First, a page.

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In testimony today before the Senate Commerce Committee’s Subcommittee on Consumer Protection, Product Safety, and Data Security, the Federal Trade Commission provided an update on its work to protect consumers from scams and frauds related to the COVID-19 pandemic. The testimony noted that since the crisis began, the agency has filed more than a dozen law enforcement actions, directed the removal of deceptive claims made by more than 350 companies, and issued more than 100 alerts to educate consumers and businesses about recognizing and avoiding these schemes.

Testifying on behalf of the Commission, Acting Director of the Bureau of Consumer Protection Daniel Kaufman said that the FTC filed its first action under the newly enacted COVID-19 Consumer Protection Act, seeking monetary penalties against a company that deceptively marketed vitamin D and zinc products as scientifically proven to treat or prevent COVID-19. He also noted that the FTC recently released a report describing the major challenges consumers face from the pandemic, emphasizing the agency’s commitment to protecting consumers from COVID-19 related scams.

The testimony detailed several ways the Commission is working to protect consumers from pandemic-related harms, including bringing law enforcement actions against companies engaged in COVID-19 related fraud, consumer education and outreach, and data collection and evaluation.

According to the testimony, the Commission has acted quickly to identify and stop schemes that have proliferated during the pandemic in response to the demand for scarce goods, to peddle potential treatments and cures, and to exploit consumers’ and businesses’ financial hardship during the crisis.

 The FTC filed its first court action just one month after the March 2020 declaration of a national emergency, and since then law enforcement actions by the Commission have focused on scams pitching unproven treatments or supposed cures for COVID-19, companies that have broken their promises to quickly ship much-needed goods, including personal protective equipment, and imposters falsely claiming to be affiliated with government relief programs. The testimony states that the FTC also has issued more than 350 warning letters to companies and individuals, some jointly with the U.S. Food and Drug Administration, challenging their deceptive COVID-19 claims. The Commission monitored the responses to these letters closely, and in the vast majority of cases, the companies removed the problematic claims quickly. The testimony noted that the Commission is determined to pursue swift enforcement action against those who do not comply.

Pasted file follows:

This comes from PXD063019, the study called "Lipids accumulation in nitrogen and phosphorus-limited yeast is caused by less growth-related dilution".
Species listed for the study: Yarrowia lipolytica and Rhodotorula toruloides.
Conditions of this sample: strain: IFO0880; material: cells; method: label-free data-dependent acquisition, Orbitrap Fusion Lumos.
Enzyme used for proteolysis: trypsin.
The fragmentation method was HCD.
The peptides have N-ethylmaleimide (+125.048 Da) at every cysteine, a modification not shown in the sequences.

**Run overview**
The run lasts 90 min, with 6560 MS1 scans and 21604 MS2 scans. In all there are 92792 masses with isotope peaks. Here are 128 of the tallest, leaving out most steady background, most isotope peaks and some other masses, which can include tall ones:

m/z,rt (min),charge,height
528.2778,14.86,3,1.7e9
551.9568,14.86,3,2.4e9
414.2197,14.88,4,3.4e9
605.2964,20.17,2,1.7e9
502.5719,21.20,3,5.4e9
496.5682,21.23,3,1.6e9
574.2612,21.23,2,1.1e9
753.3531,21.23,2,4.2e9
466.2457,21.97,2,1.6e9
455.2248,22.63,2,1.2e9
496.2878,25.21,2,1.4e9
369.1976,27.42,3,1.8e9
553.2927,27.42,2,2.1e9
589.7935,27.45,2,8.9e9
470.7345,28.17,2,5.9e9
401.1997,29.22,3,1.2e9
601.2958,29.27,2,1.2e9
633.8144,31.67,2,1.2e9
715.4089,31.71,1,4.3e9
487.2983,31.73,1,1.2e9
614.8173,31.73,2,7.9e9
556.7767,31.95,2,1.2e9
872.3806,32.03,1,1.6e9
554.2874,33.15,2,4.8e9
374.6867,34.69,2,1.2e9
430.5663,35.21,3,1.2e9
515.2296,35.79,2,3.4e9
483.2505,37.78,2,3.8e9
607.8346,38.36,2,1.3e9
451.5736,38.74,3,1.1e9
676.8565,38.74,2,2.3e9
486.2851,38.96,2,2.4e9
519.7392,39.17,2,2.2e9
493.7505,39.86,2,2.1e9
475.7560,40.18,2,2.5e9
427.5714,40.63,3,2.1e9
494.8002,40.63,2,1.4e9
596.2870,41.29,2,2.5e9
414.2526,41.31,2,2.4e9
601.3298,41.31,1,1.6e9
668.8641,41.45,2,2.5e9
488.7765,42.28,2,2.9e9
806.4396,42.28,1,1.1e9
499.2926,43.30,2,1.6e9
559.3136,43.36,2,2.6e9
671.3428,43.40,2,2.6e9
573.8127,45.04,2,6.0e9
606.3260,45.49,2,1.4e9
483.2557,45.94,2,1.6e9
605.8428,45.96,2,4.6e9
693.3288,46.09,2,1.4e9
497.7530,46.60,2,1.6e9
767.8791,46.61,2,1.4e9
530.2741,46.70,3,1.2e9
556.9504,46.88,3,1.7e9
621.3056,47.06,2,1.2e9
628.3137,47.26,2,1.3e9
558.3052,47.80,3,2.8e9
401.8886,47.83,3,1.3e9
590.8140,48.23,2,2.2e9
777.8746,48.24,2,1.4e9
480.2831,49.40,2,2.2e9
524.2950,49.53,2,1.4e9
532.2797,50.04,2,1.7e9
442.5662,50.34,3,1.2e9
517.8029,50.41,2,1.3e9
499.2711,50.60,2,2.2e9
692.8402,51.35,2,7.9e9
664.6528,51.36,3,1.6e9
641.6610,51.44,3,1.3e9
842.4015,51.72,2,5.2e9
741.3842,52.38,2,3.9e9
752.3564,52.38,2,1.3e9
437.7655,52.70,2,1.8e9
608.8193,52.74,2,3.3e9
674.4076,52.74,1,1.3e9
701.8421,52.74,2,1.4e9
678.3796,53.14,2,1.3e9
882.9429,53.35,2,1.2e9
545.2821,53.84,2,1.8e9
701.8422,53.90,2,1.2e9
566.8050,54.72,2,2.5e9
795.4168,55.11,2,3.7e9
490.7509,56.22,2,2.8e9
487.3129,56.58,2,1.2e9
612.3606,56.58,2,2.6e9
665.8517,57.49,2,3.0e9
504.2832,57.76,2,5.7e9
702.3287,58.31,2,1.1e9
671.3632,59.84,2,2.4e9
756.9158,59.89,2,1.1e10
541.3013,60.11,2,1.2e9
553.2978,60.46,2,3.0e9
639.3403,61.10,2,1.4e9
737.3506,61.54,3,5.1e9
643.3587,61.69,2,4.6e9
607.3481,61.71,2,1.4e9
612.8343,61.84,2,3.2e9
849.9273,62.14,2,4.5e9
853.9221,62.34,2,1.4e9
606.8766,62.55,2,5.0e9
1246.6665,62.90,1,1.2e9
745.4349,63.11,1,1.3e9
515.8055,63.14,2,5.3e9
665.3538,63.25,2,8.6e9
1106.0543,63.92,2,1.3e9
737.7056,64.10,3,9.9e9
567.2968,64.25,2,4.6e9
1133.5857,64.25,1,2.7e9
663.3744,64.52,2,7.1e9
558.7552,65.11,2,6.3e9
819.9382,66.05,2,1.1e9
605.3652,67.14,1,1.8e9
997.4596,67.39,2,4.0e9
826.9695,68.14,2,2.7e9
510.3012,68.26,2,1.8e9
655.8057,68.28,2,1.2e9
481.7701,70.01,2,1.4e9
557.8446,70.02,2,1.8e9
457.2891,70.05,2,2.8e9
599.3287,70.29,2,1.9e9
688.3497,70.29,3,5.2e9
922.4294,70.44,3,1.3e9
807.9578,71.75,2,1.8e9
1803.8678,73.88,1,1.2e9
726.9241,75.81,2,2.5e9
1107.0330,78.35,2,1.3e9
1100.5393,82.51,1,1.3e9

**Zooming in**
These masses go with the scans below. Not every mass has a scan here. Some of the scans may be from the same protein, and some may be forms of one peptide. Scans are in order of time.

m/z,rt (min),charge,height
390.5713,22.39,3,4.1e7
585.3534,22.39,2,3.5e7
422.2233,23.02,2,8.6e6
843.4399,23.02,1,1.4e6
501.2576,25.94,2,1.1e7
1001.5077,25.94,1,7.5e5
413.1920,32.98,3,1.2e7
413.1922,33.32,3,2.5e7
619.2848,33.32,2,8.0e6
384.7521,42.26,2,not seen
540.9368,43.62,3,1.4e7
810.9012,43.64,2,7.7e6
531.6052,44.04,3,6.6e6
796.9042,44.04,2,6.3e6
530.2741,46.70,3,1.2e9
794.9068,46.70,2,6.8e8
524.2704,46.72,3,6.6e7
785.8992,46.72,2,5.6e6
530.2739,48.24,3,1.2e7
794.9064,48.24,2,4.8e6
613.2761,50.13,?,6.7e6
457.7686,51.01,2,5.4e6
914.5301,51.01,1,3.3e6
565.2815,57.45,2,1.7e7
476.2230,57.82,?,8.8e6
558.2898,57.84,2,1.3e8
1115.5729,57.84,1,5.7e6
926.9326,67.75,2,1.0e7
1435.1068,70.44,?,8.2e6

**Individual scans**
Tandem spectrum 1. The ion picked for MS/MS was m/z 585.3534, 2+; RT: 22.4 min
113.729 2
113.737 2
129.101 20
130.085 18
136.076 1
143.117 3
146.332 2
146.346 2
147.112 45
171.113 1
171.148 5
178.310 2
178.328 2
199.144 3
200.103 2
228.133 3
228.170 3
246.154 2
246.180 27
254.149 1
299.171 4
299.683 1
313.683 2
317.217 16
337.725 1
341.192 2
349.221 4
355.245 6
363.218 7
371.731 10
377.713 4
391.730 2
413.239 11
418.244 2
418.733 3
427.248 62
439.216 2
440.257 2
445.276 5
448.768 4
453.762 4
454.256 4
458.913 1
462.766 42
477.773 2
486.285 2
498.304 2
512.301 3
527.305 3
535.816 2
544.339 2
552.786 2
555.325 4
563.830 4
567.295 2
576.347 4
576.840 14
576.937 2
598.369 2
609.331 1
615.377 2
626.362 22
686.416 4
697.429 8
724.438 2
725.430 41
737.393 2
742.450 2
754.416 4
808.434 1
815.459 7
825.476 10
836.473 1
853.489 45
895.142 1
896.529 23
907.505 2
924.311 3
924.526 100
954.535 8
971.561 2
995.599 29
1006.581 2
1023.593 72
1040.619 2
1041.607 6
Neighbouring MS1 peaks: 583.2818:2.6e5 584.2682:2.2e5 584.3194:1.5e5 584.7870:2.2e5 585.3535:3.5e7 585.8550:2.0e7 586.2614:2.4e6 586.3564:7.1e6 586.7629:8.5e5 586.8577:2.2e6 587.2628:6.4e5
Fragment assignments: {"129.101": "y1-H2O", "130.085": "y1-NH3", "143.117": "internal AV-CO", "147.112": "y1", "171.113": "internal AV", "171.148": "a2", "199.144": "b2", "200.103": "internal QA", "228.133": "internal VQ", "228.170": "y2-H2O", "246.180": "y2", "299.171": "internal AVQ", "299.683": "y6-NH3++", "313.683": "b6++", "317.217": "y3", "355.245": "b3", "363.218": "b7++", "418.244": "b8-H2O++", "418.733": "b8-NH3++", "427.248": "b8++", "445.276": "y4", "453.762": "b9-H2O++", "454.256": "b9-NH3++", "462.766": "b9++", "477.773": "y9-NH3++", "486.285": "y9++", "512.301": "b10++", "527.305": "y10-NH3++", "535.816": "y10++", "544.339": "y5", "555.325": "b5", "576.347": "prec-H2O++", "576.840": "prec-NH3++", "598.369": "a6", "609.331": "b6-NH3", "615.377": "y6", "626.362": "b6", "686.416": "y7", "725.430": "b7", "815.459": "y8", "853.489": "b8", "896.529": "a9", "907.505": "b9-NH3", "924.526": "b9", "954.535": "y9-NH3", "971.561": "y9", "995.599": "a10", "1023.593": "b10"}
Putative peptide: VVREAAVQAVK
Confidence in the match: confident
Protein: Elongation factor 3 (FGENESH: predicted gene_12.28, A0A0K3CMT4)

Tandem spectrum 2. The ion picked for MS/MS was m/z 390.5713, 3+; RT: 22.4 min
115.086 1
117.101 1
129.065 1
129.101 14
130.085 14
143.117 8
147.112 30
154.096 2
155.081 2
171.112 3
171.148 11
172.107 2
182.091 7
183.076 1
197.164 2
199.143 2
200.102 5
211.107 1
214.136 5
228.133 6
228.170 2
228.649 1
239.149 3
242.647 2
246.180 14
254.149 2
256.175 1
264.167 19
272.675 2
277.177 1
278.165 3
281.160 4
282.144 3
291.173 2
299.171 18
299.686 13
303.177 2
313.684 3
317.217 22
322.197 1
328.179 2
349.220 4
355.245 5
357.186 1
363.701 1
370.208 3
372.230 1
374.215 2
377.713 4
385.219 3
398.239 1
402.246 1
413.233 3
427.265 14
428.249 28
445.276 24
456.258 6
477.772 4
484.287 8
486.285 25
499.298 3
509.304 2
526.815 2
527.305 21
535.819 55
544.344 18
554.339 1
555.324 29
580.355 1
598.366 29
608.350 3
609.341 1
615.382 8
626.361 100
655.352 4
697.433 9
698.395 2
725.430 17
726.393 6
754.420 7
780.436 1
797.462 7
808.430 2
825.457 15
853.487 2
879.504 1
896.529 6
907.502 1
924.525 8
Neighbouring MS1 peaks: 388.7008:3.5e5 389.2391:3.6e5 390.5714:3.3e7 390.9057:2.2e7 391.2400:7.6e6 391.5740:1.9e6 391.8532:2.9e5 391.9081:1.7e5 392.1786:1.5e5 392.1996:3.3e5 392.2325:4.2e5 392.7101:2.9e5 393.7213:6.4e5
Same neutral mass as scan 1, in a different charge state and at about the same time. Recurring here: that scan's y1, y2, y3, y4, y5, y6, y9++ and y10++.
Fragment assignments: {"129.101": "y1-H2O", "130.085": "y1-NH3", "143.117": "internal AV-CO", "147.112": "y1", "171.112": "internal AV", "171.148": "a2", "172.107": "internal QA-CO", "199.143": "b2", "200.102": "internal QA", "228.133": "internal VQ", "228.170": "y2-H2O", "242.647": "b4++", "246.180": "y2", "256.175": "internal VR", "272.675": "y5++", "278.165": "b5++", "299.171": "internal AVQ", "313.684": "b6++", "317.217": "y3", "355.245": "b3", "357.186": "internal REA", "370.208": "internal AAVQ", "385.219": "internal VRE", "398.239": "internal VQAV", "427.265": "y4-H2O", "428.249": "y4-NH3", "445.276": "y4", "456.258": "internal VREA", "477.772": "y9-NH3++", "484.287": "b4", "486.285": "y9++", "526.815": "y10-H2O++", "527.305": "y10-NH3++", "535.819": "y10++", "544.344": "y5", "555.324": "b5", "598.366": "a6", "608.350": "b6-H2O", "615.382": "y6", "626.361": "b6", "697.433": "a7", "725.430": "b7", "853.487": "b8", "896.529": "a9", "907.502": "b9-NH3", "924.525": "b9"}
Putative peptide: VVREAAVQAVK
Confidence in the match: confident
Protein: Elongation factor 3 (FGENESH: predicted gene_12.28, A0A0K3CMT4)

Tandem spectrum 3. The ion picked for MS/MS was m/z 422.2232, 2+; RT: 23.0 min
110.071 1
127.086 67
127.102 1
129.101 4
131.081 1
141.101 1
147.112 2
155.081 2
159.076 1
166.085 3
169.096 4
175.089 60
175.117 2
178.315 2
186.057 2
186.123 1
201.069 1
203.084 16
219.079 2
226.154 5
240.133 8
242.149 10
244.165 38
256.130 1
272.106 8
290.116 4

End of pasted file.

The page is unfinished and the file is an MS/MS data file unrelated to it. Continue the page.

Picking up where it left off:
The FTC also has taken enforcement actions that protect consumers’ privacy and data from digital harms exacerbated by the pandemic and partnered with the Consumer Financial Protection Bureau to ensure that renters are not subjected to unlawful practices in light of the eviction crisis caused by COVID-19.

Next, the testimony described the Commission’s work in the areas of consumer outreach and education, which includes consumer and business alerts on COVID-19 related topics, a multimedia campaign, substantive business guidance, and outreach coordinated with its law enforcement partners.

Finally, the testimony described the FTC’s work to collect data, including fraud-related complaints, from consumers and incorporate this information into online public dashboards showing aggregate complaint data, with subsets broken down by age, type of fraud, and geographic location. Between January 2020 and early April 2021, the FTC has received more than 436,000 reports from consumers, reflecting $399 million lost to COVID-19 related fraud.

While much has been accomplished, the testimony concludes, combatting scams related to the pandemic “will remain a top priority for the Commission, and we will use every tool we have to stop this predatory behavior, including seeking civil penalties under the newly enacted COVID-19 Consumer Protection Act, where appropriate.”

The Commission vote to approve the testimony before the Senate Committee on Commerce, Science, and Transportation was 4-0.

The Federal Trade Commission works to promote competition and protect and educate consumers.  The FTC will never demand money, make threats, tell you to transfer money, or promise you a prize. Learn more about consumer topics at, or report fraud, scams, and bad business practices at Follow the FTC on social media, read consumer alerts and the business blog, and sign up to get the latest FTC news and alerts.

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